September Hill Birth Center, the first freestanding rural birth center in New York State opened its doors in December 1993 as a direct response to community needs. It occupies the former September Hill Farm, of the Seymour Family, adjacent to the Montour Falls PCC and the hospital. The role of the Center was expanded to include all aspects of women’s preventative and curative medicine and was renamed September Hill Women’s Center in 2001, and birthing was moved to Stork’s Landing in the Main Hospital. Unfortunately, after generations of babies being born at Schuyler Hospital, population changes resulted in a closure of Stork’s Landing and inpatient births at Schuyler Hospital.
Cayuga Health System
Schuyler Hospital continues to evolve – and in 2012, we formed a shared services affiliation with Cayuga Medical Center in nearby Ithaca. Shared services to date include Orthopedics, Cardiology, Wound, Anesthesiology, Neurosurgery consults, Oncology consults, Sleep studies, General surgery, and Ear, Nose and Throat.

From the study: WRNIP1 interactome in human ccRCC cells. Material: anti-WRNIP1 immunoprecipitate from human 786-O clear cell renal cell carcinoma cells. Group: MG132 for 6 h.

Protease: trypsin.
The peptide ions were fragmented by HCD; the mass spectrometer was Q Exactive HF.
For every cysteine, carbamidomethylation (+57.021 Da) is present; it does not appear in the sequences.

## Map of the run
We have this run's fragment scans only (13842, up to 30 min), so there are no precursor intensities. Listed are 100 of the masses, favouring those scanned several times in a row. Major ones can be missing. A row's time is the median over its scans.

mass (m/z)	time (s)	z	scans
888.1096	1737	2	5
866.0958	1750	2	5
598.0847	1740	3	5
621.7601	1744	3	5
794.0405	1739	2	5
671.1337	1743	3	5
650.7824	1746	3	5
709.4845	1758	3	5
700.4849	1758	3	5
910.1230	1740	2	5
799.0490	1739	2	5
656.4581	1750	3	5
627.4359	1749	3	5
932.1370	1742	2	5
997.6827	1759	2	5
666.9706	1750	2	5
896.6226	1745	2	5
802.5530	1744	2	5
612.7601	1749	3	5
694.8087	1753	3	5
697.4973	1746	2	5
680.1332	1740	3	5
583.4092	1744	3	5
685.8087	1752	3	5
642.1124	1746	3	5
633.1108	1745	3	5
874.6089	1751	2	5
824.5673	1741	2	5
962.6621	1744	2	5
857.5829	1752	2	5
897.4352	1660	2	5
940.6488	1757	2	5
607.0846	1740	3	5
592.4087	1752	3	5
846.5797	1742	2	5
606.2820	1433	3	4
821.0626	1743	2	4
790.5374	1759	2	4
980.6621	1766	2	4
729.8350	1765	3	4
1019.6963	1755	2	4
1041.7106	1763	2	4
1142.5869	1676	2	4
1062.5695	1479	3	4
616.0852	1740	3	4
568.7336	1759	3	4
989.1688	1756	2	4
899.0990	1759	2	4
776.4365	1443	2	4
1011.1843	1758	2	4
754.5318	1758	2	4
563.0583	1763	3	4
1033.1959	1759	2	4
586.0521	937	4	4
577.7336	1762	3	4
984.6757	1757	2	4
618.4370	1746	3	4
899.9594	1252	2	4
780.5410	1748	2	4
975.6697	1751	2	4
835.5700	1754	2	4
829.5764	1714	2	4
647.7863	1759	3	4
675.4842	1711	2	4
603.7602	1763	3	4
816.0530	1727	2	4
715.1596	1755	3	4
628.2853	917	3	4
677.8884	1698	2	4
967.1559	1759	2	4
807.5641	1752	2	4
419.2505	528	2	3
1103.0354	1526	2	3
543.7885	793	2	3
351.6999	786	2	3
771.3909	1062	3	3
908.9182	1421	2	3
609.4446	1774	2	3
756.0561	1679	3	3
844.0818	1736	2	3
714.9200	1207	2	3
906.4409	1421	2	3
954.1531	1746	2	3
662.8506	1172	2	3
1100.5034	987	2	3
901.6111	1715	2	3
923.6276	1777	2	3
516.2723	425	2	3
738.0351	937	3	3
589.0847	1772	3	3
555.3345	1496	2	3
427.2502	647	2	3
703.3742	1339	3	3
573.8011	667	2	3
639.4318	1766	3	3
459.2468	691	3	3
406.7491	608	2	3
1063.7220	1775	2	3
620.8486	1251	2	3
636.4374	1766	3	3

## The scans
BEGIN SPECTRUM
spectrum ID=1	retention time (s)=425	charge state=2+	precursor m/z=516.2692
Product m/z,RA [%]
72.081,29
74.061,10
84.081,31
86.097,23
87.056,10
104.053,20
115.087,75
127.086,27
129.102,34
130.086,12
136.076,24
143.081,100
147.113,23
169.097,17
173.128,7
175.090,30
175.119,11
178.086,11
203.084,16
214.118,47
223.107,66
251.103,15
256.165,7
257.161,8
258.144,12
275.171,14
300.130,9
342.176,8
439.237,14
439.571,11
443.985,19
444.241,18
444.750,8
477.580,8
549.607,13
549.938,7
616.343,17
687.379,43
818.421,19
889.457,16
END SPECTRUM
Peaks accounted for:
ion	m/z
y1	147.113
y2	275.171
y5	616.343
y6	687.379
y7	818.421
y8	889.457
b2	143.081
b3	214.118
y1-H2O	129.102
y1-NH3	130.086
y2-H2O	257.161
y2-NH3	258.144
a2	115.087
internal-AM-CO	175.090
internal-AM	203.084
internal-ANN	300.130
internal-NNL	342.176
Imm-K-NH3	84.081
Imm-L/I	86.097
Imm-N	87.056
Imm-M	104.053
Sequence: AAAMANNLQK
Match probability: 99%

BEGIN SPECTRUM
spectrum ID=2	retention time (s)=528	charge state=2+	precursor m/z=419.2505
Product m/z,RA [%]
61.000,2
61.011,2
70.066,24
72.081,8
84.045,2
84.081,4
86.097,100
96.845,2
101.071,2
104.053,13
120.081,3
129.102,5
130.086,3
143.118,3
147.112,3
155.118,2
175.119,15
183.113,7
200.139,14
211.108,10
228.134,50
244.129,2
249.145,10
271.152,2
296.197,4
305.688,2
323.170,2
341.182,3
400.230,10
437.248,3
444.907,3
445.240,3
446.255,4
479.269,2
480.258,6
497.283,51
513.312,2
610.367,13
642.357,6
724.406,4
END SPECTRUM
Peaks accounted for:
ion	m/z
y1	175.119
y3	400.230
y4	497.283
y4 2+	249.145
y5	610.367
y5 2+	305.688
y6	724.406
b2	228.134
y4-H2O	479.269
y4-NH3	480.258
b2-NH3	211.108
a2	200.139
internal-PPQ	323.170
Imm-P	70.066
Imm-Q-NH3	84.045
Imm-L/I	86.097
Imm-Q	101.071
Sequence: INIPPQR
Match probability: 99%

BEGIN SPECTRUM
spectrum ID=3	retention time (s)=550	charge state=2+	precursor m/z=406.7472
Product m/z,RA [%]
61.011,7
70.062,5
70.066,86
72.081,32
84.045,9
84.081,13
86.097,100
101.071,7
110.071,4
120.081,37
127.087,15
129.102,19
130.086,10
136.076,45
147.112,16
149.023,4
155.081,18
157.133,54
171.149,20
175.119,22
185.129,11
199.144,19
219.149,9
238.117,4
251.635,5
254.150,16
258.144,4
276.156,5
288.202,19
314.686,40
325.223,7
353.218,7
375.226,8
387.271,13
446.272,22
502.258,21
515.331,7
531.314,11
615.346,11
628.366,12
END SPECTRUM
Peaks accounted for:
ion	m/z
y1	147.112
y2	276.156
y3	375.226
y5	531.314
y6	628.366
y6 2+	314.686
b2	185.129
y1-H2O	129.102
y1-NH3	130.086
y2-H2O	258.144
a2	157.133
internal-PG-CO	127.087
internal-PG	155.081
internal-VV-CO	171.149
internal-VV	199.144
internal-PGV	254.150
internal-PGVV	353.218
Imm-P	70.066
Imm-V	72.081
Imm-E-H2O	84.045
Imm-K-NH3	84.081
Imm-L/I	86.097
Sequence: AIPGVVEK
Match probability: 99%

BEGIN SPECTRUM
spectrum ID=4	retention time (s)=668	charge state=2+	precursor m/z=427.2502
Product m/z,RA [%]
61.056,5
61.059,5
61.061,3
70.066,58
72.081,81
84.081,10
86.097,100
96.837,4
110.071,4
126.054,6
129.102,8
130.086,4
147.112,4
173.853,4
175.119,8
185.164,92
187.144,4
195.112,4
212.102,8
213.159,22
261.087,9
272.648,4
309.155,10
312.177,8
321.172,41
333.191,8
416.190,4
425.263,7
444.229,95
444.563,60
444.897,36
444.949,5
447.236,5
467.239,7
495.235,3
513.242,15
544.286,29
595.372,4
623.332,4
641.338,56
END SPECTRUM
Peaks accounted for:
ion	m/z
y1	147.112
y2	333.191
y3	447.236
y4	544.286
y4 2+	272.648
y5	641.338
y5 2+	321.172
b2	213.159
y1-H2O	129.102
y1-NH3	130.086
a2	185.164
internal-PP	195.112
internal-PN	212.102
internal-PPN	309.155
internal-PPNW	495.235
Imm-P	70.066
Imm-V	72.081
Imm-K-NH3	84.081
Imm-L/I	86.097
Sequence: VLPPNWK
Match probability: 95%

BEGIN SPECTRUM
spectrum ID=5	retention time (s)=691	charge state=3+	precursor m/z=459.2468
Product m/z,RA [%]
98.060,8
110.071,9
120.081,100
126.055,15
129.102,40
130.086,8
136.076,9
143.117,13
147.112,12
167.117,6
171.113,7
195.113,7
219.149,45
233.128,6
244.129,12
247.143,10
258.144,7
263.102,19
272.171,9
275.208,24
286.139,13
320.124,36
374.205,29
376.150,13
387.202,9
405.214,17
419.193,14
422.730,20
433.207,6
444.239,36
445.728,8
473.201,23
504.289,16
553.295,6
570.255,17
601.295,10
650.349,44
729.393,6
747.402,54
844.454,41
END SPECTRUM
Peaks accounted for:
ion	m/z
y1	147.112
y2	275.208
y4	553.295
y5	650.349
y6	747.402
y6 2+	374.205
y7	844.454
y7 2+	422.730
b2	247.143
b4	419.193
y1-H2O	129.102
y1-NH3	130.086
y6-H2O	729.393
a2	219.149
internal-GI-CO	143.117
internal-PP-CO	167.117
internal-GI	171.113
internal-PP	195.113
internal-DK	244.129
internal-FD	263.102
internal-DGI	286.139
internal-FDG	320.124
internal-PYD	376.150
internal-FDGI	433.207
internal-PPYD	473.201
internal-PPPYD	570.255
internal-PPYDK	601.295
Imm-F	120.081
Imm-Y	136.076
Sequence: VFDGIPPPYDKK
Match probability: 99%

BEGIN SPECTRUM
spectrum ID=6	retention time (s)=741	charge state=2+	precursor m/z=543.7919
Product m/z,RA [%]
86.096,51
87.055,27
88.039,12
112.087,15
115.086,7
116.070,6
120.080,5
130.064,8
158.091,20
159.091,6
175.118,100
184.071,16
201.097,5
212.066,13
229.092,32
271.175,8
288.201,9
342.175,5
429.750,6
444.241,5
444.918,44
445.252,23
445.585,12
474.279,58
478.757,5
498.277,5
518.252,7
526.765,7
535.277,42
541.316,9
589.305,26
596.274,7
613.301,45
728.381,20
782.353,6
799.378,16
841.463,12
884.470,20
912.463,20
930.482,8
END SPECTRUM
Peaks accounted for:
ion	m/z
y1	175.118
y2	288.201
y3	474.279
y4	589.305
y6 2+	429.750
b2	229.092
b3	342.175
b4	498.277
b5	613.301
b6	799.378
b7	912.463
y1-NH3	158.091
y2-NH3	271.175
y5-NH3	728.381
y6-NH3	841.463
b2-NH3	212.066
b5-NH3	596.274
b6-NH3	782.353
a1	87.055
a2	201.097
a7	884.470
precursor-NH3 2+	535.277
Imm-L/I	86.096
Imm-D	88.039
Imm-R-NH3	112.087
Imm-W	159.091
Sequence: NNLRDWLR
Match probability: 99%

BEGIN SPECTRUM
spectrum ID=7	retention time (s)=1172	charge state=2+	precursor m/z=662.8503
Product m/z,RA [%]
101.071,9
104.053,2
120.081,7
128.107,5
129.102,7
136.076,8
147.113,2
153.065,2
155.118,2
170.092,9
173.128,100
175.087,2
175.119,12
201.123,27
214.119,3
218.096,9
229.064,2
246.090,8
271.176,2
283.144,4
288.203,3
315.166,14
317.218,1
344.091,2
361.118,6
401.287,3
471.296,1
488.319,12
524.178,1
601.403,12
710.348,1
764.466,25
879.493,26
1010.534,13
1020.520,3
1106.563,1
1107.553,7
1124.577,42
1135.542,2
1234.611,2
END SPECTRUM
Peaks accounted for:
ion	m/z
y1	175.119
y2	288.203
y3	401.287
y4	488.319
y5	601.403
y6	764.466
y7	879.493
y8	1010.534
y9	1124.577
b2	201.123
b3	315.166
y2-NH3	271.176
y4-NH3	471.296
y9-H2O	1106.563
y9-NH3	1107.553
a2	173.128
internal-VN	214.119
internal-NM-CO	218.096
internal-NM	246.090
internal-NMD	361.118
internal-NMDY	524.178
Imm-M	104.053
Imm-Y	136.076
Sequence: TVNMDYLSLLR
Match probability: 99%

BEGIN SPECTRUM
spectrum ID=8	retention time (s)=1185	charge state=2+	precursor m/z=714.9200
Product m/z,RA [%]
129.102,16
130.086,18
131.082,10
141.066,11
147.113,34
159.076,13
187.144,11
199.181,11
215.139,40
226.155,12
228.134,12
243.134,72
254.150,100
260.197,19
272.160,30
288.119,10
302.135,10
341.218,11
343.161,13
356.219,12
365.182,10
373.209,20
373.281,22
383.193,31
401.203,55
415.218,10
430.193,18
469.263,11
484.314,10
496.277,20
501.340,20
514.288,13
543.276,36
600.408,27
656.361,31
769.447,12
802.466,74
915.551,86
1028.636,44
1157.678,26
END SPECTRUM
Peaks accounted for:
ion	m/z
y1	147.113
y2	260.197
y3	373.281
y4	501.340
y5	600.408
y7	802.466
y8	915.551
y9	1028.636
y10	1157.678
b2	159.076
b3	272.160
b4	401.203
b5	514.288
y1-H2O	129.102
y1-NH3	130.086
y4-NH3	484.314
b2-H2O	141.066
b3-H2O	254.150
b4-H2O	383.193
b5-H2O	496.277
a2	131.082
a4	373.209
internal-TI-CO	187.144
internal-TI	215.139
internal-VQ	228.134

Today, Schuyler Hospital offers high-quality medical services, a caring and compassionate staff of over 400, and newly updated equipment in many of our departments.
Schuyler Hospital Today
For 100 years, Schuyler Hospital has been the healthcare provider for all ages in and around Schuyler County. Our long tradition of combining personal care with advanced technology provides a level of comfort, trust, and security that leads to outstanding patient satisfaction ratings. At Schuyler Hospital, we offer a wide range of medical services to the community, a highly skilled medical staff, and devotion to personalized care and service.
While our main hospital campus is located in Montour Falls, we have evolved over the years into a network of providers, programs, and services that reaches throughout Schuyler County and into southern Yates and Seneca Counties to meet the healthcare needs of a population of over 32,000 residents.
We will improve the health of our communities, by delivering the highest quality healthcare in a safe, compassionate, and sustainable manner, one person at a time.
As a community led organization, we will be the healthcare provider of choice; delivering excellent, innovative services to meet the needs of the communities we serve.
- Integrity and Honesty: We keep our word and treat everyone with mutual trust
- Quality and Accountability: We accept responsibility for the trust placed in us
- Dignity and Respect: We treat everyone with honor and compassion
- Teamwork: We align our energies and enhance patient/resident care by working together
- Continuous Learning: We encourage and foster individual growth and learning